Toledo was known as a centre of Kabbalah and the Church, encouraged by Popes, for over a hundred years had been advocating the study of Jewish Kabbalah as a way to explain more fully the Catholic mysteries. In fact some writers believe that it was the Catholic Church that helped spread the wisdom of the Kabbalah especially the Zohar. Sixtus IV ordered the translation into Latin of seventy works of Kabbalah and Pope Paul IV encouraged and supported the first printing of the Zohar. Both St John of the Cross and St Teresa of Avila used the writings of Bernardino de Laredo (especially the Ascent of Mount Sion) who was a known converso (as well as a doctor and a Franciscan) drawing on Jewish mystical traditions.[6]

            Bernardino de Laredo’s writings were able to be passed by the Inquisition only when he rewrote them emphasizing Scriptural quotes and Catholic sources. St John of the Cross followed his example by explaining his ideas with frequent scriptural references. Even then certain sections of his writings seem to have been removed. One who is familiar with the Jewish Kabbalah and mystical books can’t help but notice that St John of the Cross refers to the same Scriptural sources as the mystical writings of the Jewish rabbis and mystics. The Bahir seems to be one source, whether used directly or indirectly, for some of St John’s teachings.[7] My point is that it is only going back to the Jewish sources in order to understand St John’s concept fully that it is clearly reveals the deeply hidden Marian nature of John’s writings.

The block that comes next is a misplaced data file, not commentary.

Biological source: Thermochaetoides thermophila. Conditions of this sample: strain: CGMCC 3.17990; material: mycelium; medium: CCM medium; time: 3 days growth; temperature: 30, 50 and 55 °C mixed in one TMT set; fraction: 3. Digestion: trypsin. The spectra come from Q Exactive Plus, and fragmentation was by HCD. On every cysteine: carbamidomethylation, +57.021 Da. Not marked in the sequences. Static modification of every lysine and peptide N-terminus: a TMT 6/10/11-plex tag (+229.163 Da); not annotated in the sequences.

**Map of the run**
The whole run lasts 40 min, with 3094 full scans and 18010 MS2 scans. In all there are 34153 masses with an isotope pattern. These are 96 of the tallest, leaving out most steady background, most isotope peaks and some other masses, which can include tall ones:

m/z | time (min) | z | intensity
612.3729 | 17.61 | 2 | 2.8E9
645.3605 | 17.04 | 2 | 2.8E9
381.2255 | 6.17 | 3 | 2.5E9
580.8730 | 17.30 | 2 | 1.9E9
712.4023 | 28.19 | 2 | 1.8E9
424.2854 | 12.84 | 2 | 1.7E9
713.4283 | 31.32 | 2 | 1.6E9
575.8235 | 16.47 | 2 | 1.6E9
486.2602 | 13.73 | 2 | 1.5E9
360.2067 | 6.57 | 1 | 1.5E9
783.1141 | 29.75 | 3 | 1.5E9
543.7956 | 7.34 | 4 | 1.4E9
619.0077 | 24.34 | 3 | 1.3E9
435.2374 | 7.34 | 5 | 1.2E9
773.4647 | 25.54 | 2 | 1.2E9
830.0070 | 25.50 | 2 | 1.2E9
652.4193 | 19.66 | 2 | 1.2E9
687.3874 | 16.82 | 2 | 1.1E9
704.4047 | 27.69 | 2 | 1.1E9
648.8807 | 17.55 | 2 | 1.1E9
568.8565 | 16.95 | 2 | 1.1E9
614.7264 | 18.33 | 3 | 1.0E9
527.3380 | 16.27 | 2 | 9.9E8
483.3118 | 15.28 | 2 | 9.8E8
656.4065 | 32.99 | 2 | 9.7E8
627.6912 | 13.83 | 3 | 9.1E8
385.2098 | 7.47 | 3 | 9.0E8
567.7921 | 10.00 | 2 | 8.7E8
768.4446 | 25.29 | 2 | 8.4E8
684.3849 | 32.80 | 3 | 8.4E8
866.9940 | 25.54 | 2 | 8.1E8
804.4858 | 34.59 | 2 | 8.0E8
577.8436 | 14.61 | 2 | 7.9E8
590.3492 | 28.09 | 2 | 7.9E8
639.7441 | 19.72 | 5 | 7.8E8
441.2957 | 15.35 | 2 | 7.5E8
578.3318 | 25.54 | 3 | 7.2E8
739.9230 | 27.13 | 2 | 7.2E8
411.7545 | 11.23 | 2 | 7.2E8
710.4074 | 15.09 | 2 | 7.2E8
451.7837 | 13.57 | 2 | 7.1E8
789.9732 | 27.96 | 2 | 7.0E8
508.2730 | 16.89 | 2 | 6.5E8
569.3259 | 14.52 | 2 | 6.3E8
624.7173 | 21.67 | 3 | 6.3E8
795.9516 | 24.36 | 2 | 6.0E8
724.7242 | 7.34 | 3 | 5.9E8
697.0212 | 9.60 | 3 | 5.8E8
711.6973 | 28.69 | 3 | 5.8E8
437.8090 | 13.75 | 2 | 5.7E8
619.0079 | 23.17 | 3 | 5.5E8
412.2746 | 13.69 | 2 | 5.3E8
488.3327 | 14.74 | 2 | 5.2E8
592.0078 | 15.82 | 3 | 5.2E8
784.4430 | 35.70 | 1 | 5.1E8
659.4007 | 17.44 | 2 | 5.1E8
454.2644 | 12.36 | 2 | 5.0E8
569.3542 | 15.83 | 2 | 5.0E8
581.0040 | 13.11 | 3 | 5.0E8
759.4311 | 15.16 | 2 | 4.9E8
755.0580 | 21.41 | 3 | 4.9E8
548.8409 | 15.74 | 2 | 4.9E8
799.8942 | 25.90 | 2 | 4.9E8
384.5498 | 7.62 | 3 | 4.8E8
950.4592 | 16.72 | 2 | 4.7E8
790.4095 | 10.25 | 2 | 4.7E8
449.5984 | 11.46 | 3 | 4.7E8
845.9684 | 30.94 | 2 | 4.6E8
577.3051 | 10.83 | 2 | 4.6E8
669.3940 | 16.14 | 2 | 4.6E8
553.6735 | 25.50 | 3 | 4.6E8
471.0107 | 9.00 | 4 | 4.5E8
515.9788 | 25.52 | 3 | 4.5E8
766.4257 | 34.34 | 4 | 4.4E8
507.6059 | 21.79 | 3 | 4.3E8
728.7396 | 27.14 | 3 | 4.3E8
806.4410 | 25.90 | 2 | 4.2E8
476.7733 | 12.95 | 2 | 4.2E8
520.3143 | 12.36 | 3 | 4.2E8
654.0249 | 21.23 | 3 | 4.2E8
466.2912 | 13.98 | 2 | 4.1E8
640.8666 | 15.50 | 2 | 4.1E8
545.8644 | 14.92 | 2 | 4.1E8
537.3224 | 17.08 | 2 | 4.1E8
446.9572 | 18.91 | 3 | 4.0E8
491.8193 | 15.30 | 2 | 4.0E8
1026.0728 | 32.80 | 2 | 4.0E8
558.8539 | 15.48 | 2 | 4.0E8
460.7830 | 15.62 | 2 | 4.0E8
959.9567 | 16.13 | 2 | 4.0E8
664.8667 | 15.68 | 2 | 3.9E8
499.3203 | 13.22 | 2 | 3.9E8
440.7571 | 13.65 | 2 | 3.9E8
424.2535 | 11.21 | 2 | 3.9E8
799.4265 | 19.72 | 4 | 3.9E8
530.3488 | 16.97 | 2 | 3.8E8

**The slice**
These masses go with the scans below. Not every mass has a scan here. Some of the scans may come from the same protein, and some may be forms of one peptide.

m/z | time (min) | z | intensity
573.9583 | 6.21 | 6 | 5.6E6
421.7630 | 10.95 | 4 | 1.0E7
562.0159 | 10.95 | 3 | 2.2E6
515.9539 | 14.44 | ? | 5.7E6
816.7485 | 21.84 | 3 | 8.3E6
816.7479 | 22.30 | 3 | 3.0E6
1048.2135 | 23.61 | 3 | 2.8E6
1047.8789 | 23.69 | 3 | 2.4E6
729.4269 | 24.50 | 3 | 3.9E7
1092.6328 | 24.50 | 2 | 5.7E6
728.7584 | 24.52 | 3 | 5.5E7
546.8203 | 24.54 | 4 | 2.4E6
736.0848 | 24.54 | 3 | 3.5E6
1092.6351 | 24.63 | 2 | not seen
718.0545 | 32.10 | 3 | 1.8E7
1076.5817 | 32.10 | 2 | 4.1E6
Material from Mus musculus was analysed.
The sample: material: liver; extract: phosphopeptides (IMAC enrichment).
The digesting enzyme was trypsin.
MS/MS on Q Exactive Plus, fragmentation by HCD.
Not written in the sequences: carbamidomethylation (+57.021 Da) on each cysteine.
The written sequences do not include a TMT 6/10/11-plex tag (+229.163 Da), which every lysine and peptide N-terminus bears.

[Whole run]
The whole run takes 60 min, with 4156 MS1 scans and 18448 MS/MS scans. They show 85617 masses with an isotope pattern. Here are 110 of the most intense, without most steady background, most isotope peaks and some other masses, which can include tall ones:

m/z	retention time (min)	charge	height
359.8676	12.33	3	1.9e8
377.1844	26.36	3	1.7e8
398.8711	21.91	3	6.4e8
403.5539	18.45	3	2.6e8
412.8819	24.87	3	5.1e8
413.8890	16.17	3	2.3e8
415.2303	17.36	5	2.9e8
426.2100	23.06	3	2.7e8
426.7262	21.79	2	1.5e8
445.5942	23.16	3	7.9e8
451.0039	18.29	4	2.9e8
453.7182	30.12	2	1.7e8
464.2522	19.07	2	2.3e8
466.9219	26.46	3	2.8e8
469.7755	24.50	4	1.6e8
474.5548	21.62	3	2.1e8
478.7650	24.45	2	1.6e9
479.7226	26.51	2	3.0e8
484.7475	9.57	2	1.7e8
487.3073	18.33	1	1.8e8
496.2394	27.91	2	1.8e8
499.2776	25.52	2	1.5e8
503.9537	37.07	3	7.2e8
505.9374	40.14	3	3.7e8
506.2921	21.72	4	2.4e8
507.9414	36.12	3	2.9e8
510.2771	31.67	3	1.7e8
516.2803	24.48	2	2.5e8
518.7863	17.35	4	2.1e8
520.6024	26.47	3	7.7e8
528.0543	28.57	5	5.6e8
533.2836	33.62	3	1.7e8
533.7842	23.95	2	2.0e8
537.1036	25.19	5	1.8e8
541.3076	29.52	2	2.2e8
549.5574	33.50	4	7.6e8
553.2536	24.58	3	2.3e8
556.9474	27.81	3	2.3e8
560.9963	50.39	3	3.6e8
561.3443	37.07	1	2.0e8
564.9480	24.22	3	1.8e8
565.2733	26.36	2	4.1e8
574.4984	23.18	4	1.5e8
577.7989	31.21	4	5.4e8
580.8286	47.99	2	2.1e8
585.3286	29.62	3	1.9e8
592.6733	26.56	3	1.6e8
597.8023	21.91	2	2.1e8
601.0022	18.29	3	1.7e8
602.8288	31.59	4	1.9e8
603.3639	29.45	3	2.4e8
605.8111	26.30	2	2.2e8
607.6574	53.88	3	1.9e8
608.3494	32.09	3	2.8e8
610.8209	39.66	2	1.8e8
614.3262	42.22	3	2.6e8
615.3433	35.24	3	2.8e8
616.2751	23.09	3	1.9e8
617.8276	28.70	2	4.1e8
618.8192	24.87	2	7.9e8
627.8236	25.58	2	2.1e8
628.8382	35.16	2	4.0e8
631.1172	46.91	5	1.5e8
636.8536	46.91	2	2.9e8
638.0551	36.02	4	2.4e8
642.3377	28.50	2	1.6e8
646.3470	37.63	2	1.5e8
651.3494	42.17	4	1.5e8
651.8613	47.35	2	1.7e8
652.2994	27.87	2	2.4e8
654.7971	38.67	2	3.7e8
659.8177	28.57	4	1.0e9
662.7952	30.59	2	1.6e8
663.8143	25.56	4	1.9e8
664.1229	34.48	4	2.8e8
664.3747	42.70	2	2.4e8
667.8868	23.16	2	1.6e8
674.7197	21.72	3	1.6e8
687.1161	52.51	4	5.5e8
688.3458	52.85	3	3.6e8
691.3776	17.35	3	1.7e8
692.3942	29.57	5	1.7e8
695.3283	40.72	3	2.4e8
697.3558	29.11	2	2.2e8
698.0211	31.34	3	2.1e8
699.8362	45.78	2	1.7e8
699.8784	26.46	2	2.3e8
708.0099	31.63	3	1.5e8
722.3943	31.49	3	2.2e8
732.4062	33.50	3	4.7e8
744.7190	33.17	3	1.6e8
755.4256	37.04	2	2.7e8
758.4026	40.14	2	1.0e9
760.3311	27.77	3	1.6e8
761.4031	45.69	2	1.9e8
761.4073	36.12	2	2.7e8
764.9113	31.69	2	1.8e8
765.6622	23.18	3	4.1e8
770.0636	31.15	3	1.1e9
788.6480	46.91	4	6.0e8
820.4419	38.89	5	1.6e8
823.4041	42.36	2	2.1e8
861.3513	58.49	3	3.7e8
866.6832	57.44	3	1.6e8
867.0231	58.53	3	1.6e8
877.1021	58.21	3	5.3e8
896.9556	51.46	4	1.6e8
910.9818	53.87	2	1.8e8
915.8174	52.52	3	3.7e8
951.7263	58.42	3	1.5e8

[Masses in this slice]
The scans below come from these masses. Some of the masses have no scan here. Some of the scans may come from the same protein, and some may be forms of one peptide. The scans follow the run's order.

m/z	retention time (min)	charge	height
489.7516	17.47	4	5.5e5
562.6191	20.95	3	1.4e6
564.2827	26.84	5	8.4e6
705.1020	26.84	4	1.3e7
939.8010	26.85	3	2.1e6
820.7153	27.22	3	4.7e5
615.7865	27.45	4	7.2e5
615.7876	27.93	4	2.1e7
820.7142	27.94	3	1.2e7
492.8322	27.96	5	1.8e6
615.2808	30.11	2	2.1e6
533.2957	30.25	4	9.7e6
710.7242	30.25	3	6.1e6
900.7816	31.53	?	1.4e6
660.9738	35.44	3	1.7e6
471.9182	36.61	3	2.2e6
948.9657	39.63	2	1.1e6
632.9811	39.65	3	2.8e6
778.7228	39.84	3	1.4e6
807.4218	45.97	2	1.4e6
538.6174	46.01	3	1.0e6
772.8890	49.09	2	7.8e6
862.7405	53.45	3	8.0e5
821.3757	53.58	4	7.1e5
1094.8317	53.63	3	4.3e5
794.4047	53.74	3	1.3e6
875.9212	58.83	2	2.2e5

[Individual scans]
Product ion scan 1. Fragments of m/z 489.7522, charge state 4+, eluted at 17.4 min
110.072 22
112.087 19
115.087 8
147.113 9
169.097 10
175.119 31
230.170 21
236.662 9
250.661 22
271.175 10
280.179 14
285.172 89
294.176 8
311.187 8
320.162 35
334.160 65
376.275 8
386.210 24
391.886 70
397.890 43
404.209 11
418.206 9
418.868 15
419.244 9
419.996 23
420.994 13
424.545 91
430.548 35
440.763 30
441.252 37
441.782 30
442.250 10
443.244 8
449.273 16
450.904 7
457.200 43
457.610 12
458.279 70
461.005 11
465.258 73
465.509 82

St John of the Cross uses Psalm 18 to explain his concept of mystical darkness. The opening verses of the Bahir also quotes this same Psalm 18 in order to explain the spiritual darkness in a discussion of the two spiritual ways of darkness and of light.